A Week in the Life: Human Again

A weekly summary of the game design work of a regular guy with a full time job and a family with 3 small kids who designs games in some of his spare time.

  • May 16, 2021 7:43 PM

I want to spend time most weeks talking about my design work both as an encouraging example of how someone challenged for spare time can make progress on game designs, and to offer some incidental insights into how I view the design process that could be interesting or helpful. I intend this to show how I break down my process into digestible nuggets of work that can be done between my job, family, and other responsibilities.

So here's what I worked on this week.

The big thing this week is that I attended the first in-person Game Designers of NC meeting in my area since March 2020. I think there was at least one in Asheville earlier, but that's a 4 hour drive so I didn't attend (also they didn't tell me about it so I guess I'm allowed to hate the Asheville group now). I brought both Poisoners' Soirée and Culmination, and they are both shorter games that I was able to get to the table. I also played a snappy 6 player 4X game, an 18 card RPG, and a crunchy low-luck co-operative game that other designers brought.

Poisoners' Soirée needed a maximum player test with the latest changes, and it hit a lot of what I was hoping it would. It's got an I-pick-you-choose mechanism where a player scoops some cubes and offers them to another player. The current system has both the scooper and another player picking 1 cube each, and if the scoop had more than 2 cubes the rest are dumped back in the bowl. Usually a scoop will not have a lot of cubes, but we tried a variation where the players go back and forth until ALL the scooped cubes are selected. That ended up adding a lot of edge cases and unclear rules, made the turns more uneven for players, and was a generally worse experience. So now we know not to do that.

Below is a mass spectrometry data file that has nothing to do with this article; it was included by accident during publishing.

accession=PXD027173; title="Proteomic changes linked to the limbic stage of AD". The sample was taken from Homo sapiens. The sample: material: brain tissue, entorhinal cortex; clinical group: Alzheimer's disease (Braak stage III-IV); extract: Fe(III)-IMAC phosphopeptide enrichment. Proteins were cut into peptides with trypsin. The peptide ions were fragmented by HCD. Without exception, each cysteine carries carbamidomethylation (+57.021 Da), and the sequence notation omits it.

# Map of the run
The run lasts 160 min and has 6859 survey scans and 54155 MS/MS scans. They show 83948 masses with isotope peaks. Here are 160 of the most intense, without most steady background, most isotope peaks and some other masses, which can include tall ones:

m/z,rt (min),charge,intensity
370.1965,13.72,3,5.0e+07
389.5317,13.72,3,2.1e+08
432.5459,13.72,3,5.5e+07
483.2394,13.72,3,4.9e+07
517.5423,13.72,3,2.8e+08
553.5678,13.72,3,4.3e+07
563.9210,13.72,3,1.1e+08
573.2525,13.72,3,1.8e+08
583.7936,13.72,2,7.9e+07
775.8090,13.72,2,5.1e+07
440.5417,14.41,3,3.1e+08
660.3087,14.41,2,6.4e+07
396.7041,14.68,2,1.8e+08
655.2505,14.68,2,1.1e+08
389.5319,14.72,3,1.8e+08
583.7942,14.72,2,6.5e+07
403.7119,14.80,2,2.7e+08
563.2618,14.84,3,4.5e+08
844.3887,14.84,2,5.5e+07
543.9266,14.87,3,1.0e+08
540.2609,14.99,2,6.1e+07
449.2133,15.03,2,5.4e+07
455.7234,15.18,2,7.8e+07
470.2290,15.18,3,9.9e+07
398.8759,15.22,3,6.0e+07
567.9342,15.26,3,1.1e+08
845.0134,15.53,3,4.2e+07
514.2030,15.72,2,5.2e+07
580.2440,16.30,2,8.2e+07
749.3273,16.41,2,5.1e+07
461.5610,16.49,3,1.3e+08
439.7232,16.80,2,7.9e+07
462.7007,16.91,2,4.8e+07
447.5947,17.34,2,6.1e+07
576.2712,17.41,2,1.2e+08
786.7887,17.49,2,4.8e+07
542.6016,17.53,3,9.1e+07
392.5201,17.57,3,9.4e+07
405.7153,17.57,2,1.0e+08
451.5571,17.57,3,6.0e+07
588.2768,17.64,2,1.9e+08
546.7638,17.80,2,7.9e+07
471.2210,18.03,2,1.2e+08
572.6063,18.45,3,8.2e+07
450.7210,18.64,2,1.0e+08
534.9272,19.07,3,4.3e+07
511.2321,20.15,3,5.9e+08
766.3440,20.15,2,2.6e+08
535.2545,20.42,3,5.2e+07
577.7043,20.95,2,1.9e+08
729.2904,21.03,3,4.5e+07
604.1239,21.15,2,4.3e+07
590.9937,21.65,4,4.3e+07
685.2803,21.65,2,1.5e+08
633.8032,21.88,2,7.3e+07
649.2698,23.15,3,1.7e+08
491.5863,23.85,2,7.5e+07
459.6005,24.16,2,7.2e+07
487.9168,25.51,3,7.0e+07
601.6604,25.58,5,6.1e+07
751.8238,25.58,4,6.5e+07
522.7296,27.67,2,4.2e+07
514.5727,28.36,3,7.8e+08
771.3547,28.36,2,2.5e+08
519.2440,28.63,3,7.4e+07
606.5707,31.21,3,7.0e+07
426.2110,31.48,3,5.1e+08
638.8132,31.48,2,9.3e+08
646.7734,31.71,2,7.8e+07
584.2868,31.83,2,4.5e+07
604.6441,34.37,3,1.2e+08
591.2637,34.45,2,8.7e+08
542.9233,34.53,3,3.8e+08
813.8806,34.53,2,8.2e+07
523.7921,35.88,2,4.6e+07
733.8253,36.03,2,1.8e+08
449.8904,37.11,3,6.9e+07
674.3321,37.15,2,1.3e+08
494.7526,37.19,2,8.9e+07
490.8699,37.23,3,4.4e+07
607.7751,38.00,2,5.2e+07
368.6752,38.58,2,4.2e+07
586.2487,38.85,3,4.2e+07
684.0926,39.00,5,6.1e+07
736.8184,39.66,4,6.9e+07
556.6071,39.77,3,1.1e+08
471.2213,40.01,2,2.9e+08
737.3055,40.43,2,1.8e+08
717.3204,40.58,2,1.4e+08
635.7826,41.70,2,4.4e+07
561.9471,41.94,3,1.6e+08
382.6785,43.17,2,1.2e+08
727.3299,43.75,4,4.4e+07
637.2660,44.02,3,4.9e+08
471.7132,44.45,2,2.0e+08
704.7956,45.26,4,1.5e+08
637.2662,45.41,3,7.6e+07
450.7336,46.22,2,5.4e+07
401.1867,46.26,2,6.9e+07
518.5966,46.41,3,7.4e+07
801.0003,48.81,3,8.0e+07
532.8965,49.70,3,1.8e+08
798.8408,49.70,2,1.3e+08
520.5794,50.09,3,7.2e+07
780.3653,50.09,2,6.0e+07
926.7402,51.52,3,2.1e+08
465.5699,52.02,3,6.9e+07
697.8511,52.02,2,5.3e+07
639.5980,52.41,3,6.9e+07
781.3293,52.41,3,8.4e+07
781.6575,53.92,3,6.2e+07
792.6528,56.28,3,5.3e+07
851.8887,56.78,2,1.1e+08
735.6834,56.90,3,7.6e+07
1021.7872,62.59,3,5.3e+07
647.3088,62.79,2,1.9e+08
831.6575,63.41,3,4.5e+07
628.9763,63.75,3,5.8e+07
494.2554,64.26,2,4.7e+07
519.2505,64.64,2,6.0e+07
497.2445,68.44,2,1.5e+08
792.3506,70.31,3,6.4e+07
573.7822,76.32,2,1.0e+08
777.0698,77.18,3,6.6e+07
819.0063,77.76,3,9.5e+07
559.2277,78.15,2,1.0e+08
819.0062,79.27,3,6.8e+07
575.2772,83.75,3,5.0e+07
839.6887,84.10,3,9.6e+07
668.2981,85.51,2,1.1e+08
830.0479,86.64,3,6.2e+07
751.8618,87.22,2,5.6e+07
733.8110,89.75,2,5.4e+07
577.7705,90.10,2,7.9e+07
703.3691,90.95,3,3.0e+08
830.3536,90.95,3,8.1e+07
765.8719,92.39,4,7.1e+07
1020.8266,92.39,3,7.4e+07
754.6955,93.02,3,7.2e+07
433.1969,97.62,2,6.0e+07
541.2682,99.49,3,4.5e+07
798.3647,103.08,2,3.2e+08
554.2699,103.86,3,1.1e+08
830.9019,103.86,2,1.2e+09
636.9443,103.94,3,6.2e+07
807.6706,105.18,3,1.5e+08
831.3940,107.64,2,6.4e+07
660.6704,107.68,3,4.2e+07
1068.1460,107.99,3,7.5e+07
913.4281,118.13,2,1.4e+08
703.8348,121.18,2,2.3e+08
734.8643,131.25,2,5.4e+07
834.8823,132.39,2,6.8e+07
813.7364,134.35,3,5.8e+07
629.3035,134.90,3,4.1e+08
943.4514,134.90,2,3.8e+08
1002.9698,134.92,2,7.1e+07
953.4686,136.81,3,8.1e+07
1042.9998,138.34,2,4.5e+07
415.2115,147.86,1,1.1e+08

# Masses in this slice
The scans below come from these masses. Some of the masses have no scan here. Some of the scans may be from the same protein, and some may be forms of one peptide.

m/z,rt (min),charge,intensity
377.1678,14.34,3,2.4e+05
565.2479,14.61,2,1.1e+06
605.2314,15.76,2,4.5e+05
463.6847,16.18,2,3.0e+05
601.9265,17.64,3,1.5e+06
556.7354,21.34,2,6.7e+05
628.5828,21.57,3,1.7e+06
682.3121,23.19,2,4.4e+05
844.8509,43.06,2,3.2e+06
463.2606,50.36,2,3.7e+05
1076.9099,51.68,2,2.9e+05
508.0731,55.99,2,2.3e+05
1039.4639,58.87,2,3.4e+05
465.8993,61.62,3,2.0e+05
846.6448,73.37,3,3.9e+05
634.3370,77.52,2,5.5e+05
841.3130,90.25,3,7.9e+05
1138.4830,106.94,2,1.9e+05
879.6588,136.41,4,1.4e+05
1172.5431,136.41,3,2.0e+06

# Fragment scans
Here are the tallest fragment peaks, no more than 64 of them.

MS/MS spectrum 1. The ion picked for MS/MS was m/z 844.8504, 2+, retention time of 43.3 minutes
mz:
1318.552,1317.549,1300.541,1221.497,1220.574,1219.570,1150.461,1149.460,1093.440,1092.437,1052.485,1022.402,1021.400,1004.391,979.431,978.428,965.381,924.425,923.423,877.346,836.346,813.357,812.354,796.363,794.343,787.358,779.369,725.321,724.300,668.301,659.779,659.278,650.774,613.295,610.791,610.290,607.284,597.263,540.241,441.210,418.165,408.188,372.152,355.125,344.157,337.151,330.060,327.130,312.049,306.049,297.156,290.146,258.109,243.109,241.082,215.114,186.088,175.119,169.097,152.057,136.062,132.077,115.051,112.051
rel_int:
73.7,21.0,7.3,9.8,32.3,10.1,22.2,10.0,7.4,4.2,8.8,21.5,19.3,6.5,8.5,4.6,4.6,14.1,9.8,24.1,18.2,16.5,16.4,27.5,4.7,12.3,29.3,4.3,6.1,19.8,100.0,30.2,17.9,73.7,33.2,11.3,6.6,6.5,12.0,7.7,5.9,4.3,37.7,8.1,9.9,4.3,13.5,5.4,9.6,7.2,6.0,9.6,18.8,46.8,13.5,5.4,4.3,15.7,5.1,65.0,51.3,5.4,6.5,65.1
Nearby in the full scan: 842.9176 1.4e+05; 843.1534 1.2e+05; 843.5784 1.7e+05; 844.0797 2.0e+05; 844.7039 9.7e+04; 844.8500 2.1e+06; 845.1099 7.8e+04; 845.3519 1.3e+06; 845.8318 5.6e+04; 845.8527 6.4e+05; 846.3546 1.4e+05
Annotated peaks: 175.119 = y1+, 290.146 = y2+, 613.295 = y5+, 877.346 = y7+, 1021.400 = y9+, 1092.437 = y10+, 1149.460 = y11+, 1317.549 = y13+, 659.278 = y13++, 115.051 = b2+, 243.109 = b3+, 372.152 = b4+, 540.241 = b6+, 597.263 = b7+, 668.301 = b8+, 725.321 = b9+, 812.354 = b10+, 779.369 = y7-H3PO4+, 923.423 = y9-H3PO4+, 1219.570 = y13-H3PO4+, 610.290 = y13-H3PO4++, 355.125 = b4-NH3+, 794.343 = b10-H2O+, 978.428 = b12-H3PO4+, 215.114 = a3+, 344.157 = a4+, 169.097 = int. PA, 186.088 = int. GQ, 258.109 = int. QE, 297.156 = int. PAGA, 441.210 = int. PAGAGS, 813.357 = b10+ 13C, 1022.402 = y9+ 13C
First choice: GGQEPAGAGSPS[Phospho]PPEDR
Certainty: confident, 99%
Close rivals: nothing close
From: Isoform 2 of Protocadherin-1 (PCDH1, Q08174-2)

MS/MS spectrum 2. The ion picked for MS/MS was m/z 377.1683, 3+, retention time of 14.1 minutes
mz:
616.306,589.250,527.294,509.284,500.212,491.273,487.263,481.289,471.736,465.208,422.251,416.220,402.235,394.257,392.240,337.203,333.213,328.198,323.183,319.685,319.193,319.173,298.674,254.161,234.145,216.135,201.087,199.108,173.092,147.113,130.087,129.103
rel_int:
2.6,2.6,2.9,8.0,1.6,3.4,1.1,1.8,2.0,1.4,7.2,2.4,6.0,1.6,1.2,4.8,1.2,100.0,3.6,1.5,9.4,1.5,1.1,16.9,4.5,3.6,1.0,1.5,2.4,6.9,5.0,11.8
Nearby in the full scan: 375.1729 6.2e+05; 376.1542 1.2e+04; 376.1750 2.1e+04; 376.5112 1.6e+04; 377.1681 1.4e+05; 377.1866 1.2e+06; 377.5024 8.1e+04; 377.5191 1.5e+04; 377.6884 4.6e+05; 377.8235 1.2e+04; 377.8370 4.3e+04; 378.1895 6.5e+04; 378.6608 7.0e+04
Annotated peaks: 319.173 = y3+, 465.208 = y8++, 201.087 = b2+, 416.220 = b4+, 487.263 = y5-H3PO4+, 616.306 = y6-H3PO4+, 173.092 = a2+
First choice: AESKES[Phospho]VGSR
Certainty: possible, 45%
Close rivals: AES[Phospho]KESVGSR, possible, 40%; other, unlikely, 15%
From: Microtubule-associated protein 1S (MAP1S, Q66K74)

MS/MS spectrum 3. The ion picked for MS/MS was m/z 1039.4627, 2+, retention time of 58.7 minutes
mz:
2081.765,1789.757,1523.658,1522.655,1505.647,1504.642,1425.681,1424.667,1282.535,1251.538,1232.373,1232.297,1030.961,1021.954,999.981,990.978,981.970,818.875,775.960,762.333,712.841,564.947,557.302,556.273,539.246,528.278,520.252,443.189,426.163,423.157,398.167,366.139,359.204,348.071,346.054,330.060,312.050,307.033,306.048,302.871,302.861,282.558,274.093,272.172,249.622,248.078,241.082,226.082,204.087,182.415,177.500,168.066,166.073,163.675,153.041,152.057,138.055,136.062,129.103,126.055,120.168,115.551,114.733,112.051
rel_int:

We talked about the deduction aspect of Poisoners' Soirée too. Deduction games have a narrow zone where they are balanced. You want players to have some information pretty early so they can make informed decisions. If you allow players to get too much information too quickly then the end of the game is solvable and not fun. And if there isn't enough information to go around then the whole game is effectively random. I've played with both extreme players counts (3 players and 6 players) and I feel like the flow of information was good. I'm going to connect with Ude (we're co-designing this game) to compare notes and see if we've got any other concerns to address.

And then there's Culmination. This was the first non-solo playtest, and it got the standard first playtest treatment (tons went wrong and people found issues with everything). A lot of my takeaways were about the structure of turns and general game flow. I found several places where people behaved in ways I was not going for, and where motivations for decisions didn't line up with my intent. I got a lot of notes and I have a decent idea about how to change the structure before the next test. There were also nuggets that I really liked. I want the game to generate stories about how the players' personas develop and accomplish things during their time playing, and even with all the mechanical and motivational shortcomings there were hints that suggest this game has a potential future where it can facilitate compelling narratives. So it was a good test and gave me lots to work on. I still believe in the game and I believe I can get it where I want it to be.